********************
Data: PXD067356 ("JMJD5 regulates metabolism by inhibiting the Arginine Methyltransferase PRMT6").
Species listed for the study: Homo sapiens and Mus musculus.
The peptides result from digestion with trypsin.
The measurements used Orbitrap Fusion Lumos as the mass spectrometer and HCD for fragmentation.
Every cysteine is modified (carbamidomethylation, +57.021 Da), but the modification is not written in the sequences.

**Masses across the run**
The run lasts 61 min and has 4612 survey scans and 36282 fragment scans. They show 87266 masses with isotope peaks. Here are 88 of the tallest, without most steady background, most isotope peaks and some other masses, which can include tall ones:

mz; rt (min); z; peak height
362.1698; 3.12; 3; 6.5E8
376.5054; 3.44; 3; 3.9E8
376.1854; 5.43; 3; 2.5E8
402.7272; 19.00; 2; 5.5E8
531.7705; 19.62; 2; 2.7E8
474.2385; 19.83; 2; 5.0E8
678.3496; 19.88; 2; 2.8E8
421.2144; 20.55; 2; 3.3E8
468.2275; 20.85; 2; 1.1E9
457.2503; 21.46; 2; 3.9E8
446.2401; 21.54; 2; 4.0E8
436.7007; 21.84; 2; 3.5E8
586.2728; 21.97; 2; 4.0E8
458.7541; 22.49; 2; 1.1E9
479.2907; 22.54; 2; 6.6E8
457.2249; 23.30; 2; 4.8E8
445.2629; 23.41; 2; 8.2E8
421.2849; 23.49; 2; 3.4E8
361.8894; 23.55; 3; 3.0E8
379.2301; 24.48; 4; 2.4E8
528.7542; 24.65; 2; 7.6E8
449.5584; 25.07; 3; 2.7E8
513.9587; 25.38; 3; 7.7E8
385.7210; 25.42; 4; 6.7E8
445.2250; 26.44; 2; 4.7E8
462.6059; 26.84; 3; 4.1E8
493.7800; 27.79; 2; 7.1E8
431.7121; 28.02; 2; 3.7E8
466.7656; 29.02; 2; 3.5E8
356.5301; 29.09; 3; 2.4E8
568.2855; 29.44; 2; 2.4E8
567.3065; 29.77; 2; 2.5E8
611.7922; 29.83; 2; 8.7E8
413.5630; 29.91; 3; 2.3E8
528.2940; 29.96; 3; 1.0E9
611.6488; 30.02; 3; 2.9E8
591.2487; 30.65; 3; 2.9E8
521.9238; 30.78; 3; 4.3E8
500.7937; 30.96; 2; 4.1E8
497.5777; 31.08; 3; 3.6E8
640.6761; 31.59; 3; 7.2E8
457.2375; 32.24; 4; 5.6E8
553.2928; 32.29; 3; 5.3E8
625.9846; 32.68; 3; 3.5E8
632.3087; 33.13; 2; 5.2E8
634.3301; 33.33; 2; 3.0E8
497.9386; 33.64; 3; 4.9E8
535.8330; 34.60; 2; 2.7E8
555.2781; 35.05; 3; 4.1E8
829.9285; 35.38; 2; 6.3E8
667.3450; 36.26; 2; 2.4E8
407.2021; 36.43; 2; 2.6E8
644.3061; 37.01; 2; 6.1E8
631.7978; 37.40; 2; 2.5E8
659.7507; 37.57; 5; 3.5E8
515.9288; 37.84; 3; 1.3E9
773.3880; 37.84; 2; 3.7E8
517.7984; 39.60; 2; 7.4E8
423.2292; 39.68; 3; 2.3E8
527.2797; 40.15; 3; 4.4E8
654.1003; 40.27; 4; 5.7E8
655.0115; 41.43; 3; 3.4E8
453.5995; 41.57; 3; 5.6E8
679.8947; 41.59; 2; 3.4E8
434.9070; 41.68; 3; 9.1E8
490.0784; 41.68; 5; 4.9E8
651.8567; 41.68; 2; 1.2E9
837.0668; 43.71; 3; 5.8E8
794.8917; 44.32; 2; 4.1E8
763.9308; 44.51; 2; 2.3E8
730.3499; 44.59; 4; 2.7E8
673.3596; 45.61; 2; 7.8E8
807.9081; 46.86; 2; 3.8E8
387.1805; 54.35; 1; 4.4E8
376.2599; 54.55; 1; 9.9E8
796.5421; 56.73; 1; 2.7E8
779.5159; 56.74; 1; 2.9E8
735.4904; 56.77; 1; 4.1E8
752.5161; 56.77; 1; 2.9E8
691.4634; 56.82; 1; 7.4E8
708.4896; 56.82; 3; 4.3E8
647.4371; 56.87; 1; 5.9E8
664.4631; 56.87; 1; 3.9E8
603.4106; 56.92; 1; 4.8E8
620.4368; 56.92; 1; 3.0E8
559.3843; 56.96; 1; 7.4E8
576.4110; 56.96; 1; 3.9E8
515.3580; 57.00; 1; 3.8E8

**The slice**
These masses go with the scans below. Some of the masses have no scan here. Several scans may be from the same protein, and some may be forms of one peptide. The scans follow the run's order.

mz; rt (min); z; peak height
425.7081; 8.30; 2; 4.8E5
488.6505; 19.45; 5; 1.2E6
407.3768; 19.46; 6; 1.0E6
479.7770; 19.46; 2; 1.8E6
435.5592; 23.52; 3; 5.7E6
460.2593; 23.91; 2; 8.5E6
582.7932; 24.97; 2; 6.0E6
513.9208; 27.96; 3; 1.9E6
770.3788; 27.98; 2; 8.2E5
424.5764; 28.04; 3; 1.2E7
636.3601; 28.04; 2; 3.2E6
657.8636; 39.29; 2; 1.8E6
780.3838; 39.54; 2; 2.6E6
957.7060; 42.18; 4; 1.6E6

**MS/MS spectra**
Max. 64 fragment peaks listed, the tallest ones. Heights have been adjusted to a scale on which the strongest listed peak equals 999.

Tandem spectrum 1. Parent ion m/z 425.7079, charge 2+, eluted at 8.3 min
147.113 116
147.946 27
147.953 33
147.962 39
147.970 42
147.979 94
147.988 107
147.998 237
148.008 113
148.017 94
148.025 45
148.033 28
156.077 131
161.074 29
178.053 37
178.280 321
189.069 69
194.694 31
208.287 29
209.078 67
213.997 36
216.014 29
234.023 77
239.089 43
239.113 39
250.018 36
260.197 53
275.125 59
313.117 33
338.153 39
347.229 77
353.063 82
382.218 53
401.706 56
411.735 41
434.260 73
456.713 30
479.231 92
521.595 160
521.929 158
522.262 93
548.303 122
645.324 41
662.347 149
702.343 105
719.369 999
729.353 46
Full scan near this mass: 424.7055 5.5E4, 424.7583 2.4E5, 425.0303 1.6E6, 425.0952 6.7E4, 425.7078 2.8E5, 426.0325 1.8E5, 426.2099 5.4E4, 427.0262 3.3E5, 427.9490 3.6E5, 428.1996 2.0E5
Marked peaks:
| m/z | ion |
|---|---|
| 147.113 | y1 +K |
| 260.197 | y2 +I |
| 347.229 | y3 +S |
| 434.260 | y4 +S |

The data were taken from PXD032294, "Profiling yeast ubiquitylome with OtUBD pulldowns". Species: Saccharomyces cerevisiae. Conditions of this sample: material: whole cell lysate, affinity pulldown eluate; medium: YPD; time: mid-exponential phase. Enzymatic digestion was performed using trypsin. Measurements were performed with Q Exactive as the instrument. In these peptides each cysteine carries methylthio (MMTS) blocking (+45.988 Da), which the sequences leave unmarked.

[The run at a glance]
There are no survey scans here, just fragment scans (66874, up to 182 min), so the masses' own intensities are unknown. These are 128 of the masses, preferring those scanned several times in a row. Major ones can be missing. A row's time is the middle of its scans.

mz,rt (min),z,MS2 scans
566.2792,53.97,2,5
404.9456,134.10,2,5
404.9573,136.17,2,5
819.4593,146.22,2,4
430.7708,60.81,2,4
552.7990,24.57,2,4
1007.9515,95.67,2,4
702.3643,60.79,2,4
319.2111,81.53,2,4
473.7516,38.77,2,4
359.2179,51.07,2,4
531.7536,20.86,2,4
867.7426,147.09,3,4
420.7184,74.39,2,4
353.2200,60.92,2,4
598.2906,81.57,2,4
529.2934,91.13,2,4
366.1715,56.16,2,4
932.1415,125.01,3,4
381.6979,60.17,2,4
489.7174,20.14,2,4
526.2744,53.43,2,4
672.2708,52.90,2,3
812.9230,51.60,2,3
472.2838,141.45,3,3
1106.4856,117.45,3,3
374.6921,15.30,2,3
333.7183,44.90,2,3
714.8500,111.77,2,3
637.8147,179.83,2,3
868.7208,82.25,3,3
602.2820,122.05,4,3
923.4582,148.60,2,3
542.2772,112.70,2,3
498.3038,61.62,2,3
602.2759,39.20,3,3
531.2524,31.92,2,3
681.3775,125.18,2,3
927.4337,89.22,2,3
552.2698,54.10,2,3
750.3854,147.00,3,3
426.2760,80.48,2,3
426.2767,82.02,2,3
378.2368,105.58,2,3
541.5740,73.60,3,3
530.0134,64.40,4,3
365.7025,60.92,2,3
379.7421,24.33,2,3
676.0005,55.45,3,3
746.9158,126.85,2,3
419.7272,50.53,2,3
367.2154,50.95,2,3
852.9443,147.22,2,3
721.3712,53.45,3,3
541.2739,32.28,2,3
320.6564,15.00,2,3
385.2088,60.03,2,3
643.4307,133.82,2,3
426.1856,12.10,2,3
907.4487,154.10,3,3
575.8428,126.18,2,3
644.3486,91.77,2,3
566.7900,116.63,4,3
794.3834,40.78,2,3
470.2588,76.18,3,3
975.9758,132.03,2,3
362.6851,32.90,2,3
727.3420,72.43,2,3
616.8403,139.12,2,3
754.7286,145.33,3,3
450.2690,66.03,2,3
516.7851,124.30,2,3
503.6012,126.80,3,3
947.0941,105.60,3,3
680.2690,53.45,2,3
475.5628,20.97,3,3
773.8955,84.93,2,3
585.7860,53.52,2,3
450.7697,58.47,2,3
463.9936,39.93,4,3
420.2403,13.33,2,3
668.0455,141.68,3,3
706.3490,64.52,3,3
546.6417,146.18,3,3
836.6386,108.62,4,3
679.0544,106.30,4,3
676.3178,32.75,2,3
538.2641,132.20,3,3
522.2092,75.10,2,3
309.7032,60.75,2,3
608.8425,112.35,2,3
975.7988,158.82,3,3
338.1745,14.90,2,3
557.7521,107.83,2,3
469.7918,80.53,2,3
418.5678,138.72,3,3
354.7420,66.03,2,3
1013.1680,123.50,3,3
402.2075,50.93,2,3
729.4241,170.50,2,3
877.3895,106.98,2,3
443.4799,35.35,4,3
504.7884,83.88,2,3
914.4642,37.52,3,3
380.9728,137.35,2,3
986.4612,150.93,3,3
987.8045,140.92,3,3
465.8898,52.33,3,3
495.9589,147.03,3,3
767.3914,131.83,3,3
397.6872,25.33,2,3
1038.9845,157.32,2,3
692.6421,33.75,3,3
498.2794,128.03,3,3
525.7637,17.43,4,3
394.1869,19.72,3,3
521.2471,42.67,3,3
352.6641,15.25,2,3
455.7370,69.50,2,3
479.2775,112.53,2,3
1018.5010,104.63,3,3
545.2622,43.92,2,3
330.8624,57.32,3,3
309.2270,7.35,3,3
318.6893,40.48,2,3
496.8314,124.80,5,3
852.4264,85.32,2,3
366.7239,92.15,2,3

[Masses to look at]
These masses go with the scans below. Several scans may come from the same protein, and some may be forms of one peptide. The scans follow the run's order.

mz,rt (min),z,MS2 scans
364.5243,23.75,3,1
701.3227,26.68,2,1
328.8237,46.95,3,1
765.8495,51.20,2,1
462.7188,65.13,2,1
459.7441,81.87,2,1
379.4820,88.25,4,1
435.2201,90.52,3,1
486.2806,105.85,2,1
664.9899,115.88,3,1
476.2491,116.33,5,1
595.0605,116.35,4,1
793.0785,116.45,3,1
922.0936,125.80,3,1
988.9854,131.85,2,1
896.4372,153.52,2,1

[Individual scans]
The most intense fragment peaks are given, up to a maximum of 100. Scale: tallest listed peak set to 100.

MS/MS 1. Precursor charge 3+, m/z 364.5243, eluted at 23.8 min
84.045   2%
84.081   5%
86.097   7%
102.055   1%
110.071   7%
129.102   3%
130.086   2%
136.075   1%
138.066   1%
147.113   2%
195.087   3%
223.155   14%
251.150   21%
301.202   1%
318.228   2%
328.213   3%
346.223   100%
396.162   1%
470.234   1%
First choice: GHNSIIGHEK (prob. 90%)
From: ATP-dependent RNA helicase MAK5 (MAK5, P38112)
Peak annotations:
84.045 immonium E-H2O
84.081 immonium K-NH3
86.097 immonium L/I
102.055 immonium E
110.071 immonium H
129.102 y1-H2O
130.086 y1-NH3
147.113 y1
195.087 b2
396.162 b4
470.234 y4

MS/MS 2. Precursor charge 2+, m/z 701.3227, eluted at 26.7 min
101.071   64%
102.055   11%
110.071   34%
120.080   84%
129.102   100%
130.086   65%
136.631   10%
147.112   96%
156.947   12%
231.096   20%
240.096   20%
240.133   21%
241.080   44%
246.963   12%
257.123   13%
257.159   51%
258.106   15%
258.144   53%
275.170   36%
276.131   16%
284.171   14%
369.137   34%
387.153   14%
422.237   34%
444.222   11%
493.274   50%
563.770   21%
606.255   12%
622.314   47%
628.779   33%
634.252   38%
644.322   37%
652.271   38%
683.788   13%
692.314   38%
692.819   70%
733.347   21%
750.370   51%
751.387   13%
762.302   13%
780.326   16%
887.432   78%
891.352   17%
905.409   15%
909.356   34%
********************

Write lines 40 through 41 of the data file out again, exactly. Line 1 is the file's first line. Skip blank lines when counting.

567.3065; 29.77; 2; 2.5E8
611.7922; 29.83; 2; 8.7E8